Professor Mike Zizzi
24 April 2015
Hatred Against Difference
Winston Churchill once said, “Some people like the Jews, and some do not. But no thoughtful man can deny the fact that they are, beyond any question, the most formidable and most remarkable race which has appeared in the world.” The Holocaust, an event that resulted in the loss of millions of lives, is by far one of the most atrocious epidemics in history. Nearly six million people were victims of the most severe form of discrimination purely because of their religion or ethnic background. To put that into perspective, that would be equivalent to massacring every citizen of Denmark (www.cia.gov). The word “Holocaust” is the combination of “holos”, translating to “whole,” and “kaustos” meaning burned, and it derives from the Greek language. Due to the traumatic events that occurred in 1945, this word will now forever be associated with a horrible meaning: the mass murder of some six million European Jews and other targeted minorities, by the German Nazi regime during WWII.
German society between 1918 and 1933 was rich in Jewish culture after the Weimar Republic granted ‘full civil rights’ to the Jewish population. They were part of the first cabinet formed in the new Republic and helped draft the Weimar Constitution (Bajohr, 2006). Jews became part of German life, and by 1927 it is estimated that 54% of all marriages were between Jews and non-Jews. Contrasting this was the rise of proportions in anti-Semitism that was equivalent to the marriage percentage. ‘In 1920, the largest association of German nobility, the Deutsche Adelsgenossenschaft, opted to add the so-called “Aryan clause” to its bylaws’ (Bajohr, 2006), instating that to be a member one must be of Aryan race. Violence toward Jews was becoming more common toward the Jews in politics and the murder of the Jewish Reich Foreign Minister Walther Rathenau in 1922 (Bajohr, 2006). After 1920-1921, no Jew in Munich was able to rule out the possibility that he or she might become the target of street violence (Bajohr, 2006).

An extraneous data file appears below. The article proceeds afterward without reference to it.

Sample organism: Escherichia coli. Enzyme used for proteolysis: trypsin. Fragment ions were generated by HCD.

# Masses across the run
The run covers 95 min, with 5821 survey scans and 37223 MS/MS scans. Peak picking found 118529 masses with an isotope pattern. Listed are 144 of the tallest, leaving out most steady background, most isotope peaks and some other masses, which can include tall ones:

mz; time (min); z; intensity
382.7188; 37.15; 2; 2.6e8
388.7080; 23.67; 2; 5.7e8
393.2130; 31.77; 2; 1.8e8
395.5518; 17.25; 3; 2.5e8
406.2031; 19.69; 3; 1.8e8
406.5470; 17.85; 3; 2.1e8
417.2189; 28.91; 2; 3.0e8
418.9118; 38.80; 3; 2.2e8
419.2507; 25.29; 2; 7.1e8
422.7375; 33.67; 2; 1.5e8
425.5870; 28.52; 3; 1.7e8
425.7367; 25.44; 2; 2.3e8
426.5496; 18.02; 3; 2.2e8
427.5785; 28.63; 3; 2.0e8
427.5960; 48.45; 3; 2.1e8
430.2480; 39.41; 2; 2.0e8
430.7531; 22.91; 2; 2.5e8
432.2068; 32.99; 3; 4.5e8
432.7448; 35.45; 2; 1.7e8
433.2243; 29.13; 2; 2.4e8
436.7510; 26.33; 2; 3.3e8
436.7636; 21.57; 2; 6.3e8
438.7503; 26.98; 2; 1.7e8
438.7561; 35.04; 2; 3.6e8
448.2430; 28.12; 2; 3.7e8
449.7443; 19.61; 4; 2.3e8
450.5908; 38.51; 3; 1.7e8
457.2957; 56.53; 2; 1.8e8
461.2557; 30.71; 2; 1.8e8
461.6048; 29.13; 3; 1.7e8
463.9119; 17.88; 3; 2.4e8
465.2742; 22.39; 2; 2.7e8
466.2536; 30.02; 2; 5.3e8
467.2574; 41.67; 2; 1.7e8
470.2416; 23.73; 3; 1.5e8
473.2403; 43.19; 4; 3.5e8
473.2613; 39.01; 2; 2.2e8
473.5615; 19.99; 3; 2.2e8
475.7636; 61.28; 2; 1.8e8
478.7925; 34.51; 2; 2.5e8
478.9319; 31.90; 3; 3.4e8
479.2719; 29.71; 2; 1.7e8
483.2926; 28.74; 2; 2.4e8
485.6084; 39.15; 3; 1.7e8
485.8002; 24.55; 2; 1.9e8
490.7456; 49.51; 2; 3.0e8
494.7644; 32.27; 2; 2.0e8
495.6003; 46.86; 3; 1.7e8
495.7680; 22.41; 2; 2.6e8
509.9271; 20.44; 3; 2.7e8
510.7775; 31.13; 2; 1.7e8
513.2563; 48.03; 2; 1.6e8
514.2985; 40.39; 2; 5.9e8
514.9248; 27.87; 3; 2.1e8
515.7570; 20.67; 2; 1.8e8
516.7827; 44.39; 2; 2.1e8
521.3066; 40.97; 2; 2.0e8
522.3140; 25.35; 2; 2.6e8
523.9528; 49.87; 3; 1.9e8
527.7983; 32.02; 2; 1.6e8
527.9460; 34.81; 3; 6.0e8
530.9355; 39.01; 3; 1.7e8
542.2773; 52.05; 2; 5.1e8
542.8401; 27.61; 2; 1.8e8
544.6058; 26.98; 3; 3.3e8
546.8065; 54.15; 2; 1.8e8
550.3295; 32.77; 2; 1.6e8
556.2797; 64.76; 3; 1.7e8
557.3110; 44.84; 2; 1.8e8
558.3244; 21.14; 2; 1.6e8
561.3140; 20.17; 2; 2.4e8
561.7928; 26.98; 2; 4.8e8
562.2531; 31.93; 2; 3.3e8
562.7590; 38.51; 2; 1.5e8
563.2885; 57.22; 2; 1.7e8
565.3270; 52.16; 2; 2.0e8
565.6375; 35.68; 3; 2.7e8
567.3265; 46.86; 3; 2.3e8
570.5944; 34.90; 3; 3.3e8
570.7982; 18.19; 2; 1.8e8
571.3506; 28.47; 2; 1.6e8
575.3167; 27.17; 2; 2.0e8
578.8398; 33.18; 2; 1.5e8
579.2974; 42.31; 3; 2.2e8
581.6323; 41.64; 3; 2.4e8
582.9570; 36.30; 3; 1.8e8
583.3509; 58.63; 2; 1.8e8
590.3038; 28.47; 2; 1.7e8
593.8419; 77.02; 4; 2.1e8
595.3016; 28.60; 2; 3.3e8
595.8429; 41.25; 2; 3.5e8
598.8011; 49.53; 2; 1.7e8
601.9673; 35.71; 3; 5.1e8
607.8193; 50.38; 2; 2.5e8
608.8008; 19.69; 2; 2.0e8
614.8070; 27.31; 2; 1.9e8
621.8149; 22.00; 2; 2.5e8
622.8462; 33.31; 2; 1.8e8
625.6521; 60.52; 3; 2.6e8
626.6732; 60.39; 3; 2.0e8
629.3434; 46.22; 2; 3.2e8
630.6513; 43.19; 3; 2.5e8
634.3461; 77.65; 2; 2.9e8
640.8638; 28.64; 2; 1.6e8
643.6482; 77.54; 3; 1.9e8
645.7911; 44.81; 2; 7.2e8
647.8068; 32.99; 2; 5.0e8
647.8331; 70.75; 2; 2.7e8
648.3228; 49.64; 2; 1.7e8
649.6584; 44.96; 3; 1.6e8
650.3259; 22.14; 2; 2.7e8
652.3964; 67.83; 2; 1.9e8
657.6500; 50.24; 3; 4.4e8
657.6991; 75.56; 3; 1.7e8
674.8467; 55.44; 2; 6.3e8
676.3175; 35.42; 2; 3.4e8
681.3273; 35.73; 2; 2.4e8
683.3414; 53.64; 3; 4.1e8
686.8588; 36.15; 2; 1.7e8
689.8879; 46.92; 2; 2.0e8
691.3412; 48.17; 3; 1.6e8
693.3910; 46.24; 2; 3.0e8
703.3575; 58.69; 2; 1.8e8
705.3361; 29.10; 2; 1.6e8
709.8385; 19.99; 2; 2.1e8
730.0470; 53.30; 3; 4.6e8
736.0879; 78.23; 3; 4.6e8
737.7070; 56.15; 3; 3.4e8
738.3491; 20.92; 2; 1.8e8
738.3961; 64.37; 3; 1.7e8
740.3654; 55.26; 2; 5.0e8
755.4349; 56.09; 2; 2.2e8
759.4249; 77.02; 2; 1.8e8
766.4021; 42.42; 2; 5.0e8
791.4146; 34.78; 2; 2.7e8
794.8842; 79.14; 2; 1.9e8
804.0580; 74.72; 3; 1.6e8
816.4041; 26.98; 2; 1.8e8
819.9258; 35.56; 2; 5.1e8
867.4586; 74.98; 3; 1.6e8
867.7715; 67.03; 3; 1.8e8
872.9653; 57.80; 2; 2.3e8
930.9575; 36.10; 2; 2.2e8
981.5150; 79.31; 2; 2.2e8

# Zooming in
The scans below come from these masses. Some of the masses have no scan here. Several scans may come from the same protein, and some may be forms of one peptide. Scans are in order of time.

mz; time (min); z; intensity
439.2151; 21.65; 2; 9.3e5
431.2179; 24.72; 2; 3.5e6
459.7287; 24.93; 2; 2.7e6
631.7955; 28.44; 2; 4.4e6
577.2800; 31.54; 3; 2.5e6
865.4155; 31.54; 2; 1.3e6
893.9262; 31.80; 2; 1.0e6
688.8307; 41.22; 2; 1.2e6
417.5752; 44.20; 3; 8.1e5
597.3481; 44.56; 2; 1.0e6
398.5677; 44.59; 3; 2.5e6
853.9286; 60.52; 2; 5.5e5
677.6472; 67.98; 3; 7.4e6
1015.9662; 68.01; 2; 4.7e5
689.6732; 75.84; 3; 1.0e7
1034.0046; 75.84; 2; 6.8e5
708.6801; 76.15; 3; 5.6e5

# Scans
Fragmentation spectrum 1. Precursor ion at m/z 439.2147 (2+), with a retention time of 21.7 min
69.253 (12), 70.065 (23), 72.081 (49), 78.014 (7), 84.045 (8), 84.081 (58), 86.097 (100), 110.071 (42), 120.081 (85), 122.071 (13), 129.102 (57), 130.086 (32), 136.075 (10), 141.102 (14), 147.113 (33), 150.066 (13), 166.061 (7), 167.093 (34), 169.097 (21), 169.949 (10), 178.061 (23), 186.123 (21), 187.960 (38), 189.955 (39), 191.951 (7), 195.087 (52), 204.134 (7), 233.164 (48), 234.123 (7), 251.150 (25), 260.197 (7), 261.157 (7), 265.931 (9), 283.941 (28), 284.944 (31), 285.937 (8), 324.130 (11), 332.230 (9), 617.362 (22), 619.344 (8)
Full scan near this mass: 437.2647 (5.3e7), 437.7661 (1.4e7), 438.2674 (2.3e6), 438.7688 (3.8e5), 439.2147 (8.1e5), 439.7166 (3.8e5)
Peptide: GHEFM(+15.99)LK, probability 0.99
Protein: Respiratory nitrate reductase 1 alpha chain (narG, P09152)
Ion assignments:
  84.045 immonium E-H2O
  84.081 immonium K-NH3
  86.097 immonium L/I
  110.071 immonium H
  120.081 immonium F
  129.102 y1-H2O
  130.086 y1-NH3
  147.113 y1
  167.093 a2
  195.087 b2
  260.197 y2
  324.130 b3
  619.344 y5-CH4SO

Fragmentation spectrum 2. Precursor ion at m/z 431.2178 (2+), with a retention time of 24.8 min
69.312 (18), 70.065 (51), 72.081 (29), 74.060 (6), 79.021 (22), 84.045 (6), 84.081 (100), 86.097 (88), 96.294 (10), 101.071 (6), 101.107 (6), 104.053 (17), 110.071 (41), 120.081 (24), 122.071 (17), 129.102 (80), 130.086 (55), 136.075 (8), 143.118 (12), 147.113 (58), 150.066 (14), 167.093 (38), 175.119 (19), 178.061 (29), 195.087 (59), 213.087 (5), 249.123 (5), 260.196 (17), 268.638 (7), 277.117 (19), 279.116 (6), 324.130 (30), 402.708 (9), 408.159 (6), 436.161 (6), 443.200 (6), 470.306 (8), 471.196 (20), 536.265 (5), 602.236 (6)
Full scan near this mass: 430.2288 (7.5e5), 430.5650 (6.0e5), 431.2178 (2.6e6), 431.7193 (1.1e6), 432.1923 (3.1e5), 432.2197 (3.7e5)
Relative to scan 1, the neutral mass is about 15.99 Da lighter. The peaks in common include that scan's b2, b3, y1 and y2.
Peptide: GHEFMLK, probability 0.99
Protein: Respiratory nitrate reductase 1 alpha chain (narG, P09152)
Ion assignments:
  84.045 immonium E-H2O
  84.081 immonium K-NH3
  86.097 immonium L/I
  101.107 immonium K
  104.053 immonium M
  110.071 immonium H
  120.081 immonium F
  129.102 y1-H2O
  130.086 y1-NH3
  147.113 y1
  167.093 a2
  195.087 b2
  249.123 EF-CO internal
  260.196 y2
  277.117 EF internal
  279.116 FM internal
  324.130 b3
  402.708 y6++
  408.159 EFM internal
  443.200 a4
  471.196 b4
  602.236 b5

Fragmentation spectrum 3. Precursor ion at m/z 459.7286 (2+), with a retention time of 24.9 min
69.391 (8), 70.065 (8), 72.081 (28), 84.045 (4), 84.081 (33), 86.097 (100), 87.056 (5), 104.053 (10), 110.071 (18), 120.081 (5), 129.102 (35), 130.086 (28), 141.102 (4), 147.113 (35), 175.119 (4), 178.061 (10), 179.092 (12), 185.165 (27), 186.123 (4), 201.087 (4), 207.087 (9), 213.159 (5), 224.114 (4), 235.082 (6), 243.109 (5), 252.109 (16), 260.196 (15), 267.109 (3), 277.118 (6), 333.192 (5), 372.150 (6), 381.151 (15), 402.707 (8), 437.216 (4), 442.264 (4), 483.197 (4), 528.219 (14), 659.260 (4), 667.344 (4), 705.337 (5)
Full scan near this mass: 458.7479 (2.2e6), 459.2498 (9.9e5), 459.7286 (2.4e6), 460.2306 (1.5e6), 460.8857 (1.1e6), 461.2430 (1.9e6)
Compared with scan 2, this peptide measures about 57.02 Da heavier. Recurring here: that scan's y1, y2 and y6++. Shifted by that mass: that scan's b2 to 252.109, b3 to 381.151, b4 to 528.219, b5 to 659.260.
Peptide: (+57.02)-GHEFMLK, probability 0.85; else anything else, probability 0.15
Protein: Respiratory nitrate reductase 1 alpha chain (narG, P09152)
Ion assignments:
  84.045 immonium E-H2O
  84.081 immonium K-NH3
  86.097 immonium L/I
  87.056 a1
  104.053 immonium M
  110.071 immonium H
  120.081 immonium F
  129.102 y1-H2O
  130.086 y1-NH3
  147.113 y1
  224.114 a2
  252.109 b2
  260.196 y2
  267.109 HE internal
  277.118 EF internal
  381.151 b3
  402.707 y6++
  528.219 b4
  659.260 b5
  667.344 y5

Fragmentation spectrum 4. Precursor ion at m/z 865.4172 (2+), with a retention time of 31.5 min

In 1919 after World War I the Treaty of Versailles was established and it required that Germany pay reparations for the cost of the war. This occurrence in turn sparked the beginning of The Great Depression. The amount of reparation was exorbitant and in attempts to pay the Government began printing money. Printing all of this money put too much money in the system, which then resulted in a hyperinflation situation. Workers demanded pay twice a day and to be given an hour off after each payment so they could use the money before its value further deteriorated (Remy, 2008). Blame for this hyperinflation was placed on the Jews because they controlled the banks and the German economy. Violence was intended specifically for the Jewish race. ‘One hundred eighty-nine Jewish cemeteries and synagogues in Germany were vandalized between 1923 and 1932’ (Bajohr, 2006, p.186). In twentieth century times, people were eager for leadership and desired a form of authority to make promises and deliver on them.
Adolf Hitler, born on April 20, 1889 in Braunau, Austria to parents: Klara Polzl and father Alois Hitler (Remy, 2008). His father was said to be a "key contributor to the personality of Adolf. Often drunk, Alois repeatedly beat Adolf which called for a rough atmosphere filled with many poor childhood experiences that molded his personality (Stewart, 2005). Hitler ‘had a strong messiah complex, exhibited significant masochistic tendencies and sexual perversions, and was very likely a homosexual’ (Stewart, 2005). As cited by Stewart, Walter Langer, responsible for a WWII psychological analysis, suggested that if the Nazis were losing the war, the most likely scenario would be that Hitler would commit suicide, which he in fact did. According to Langer once again, Hitler expressed personality disorders that explained his atrocious actions. He believed he possessed